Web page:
They're the basic switch of the actual telephone network.  An integral part of Automated Telephone Switching Network.  The mainframe being the "automator" which makes all the switches work without manual intervention.

Some of the sites I listed have suggestions on what causes problems, such as the one you're having.  One of the points from Cisco was that the two hosts must have the same username/password. The others being the choice of protocol, configuration of the modems, etc..

Check your encryption.  Is it CHAP?  Or is it something else?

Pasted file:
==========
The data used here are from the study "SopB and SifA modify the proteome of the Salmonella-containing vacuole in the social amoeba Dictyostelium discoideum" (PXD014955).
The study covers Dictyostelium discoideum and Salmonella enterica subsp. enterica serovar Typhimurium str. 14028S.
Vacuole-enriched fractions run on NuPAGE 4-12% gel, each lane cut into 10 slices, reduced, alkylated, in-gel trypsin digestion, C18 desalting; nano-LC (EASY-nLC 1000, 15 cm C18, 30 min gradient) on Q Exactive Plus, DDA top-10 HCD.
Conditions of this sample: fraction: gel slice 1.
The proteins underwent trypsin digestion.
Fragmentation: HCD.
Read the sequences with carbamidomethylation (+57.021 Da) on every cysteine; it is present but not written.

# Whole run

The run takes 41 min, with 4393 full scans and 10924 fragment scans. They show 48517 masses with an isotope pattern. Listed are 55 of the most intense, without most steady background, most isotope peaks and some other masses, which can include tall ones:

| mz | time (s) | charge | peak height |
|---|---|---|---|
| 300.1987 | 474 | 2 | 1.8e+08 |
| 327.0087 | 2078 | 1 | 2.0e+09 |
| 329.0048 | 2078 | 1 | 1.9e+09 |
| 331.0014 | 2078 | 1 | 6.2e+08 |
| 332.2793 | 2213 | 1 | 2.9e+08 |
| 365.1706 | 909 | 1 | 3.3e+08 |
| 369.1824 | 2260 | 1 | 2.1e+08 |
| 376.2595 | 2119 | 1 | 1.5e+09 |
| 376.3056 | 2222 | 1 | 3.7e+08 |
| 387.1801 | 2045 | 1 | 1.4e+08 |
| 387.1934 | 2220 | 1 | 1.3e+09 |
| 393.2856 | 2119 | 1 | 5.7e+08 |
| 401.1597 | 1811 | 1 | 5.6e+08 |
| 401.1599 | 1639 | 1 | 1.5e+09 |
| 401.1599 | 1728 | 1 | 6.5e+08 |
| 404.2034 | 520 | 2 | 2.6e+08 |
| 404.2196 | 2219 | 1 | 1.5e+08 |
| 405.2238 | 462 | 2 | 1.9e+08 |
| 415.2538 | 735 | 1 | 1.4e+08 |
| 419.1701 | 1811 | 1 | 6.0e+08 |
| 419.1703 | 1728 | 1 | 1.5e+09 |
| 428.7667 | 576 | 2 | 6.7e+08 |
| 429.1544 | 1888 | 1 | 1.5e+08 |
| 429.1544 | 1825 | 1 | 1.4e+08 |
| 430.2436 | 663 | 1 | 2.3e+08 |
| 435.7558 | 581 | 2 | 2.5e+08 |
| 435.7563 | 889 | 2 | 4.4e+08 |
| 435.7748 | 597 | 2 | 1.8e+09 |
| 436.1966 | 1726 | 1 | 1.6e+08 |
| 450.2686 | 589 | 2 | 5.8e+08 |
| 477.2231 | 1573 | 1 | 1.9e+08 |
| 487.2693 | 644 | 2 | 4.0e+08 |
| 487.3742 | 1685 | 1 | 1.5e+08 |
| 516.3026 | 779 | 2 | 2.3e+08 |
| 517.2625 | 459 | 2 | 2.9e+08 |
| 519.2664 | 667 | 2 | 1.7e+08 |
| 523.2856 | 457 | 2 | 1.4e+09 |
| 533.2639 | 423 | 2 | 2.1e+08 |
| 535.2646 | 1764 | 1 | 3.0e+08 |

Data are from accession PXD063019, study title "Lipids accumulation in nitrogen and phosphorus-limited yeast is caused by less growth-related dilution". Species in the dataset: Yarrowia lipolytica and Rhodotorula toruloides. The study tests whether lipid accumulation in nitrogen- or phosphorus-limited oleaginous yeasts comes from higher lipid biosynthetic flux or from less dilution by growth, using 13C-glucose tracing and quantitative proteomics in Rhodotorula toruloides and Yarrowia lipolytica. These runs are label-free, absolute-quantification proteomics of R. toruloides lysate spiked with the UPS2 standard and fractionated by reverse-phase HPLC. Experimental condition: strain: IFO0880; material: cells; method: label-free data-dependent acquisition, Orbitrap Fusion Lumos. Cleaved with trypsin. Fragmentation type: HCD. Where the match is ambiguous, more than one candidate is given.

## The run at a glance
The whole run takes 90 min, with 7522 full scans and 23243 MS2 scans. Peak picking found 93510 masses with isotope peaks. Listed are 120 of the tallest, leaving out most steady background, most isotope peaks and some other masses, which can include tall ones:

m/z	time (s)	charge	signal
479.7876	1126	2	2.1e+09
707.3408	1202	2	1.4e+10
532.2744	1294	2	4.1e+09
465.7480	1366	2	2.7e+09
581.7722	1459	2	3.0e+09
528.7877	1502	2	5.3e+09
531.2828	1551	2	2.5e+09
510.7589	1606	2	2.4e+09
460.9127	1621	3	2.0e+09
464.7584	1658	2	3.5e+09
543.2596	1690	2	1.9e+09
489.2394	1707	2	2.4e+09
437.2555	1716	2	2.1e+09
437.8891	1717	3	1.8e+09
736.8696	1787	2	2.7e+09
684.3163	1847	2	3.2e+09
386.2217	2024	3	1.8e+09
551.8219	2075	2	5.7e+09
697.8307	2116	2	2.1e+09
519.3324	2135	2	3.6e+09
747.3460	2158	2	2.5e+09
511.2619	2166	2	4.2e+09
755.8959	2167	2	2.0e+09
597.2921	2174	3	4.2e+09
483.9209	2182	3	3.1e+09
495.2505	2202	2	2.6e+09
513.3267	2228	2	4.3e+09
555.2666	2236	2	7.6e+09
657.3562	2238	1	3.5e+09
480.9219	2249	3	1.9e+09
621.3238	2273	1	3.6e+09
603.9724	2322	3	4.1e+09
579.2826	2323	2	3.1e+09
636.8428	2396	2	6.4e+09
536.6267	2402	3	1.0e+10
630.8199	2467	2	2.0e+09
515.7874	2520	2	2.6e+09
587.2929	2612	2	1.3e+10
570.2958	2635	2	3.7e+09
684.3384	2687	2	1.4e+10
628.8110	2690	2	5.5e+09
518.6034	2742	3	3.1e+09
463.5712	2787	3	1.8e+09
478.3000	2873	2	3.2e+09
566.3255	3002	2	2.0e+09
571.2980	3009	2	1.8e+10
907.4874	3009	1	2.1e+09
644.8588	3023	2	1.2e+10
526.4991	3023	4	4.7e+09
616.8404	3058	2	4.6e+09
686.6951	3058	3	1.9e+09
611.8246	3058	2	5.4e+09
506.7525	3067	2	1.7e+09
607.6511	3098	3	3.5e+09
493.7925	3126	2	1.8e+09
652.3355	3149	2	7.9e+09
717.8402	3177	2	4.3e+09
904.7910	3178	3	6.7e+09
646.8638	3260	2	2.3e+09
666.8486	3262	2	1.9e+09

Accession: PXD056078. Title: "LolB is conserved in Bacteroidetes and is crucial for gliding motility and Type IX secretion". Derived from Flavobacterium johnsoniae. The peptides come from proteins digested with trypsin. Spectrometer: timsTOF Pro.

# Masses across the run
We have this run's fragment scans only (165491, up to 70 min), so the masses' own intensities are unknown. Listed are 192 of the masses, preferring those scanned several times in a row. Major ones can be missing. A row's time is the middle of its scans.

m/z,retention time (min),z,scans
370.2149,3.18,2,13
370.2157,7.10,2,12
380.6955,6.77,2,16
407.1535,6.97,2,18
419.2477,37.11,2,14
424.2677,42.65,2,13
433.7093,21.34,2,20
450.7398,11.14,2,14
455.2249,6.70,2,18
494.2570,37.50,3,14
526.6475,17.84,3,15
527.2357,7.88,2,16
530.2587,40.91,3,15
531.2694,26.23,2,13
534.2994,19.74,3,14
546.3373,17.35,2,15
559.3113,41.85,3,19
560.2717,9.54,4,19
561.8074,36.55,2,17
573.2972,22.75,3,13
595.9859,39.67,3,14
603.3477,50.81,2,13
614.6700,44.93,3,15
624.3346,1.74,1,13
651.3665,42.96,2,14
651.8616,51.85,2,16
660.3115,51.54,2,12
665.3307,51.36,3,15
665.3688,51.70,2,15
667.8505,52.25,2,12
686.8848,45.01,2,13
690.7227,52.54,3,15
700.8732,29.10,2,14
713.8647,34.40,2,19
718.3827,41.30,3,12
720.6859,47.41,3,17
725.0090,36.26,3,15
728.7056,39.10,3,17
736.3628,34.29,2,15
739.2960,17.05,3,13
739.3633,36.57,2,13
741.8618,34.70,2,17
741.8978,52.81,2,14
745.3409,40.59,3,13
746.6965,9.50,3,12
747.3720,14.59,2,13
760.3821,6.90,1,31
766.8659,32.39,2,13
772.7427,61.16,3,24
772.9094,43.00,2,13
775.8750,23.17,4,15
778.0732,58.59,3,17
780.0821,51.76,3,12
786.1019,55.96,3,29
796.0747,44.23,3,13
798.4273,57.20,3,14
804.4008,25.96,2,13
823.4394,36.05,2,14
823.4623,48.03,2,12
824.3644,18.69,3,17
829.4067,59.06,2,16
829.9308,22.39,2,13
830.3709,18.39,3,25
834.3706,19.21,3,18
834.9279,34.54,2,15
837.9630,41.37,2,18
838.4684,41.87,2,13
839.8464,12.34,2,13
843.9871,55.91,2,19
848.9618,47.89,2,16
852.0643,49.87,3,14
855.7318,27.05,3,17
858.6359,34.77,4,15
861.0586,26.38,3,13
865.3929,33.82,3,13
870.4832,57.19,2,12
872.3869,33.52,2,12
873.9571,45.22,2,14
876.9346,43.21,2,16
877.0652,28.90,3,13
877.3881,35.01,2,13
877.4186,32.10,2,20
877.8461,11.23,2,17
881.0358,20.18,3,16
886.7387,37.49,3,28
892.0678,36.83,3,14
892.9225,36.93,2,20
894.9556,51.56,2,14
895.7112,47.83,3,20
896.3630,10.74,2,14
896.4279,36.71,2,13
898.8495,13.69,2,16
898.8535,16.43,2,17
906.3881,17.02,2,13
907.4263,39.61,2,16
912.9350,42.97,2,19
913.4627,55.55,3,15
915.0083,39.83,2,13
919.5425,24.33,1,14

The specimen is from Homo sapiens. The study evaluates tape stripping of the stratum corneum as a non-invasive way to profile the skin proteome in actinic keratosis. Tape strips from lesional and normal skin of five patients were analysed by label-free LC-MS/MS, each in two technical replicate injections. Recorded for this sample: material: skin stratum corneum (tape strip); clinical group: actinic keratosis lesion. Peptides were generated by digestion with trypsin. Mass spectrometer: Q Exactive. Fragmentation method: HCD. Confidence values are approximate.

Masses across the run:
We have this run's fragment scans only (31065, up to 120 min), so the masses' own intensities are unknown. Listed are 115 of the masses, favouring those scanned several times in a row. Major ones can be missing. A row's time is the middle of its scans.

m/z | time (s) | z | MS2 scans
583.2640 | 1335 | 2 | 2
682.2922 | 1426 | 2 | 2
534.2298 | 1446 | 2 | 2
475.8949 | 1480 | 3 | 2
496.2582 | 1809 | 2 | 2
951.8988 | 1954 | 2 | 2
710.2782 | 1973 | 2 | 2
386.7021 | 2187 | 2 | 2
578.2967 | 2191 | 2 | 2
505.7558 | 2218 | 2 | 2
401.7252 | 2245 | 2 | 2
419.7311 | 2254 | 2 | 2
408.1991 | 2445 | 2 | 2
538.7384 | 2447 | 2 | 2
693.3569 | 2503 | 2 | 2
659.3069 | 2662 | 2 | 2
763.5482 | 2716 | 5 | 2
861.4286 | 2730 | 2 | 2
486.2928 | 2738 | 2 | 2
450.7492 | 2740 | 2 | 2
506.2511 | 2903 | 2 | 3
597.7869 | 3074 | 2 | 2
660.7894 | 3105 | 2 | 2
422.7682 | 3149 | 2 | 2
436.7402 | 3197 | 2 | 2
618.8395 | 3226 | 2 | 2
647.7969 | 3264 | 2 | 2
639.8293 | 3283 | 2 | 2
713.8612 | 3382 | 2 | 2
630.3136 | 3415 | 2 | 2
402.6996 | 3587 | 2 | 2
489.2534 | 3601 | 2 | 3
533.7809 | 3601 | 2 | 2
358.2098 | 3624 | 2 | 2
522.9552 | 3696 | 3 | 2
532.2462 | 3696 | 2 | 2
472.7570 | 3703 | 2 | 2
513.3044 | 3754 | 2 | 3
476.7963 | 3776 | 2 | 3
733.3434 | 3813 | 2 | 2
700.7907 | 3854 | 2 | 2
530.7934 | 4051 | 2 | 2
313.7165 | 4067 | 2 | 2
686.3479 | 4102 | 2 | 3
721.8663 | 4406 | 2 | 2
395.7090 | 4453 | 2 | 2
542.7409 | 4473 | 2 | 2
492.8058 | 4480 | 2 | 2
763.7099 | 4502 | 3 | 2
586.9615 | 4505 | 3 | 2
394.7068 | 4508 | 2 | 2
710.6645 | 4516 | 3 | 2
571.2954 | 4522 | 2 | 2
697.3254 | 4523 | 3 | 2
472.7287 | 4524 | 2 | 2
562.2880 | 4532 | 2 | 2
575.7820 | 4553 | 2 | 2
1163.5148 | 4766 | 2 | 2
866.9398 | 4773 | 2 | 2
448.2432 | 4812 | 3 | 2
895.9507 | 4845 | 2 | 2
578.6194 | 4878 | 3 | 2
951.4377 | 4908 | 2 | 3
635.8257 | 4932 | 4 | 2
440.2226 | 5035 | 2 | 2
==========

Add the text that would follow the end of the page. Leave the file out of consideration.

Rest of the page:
Author Comment

by:James Atkin
ID: 13566239
Found it!!!!!!!

It would appear that the Multitech modem has a default configuration of "Client Side Authentication Protocol Negotioation" set to PAP ONLY!  (S58=1)

I have changed this on the initialisation string for the modems to ATS58=3, which should auto-negotiate and it works great!!

Thanks for all your input on this - points well deserved!

Best regards,


LVL 12

Expert Comment

ID: 13569325
Wow!  Thanks.  This is one for the archives.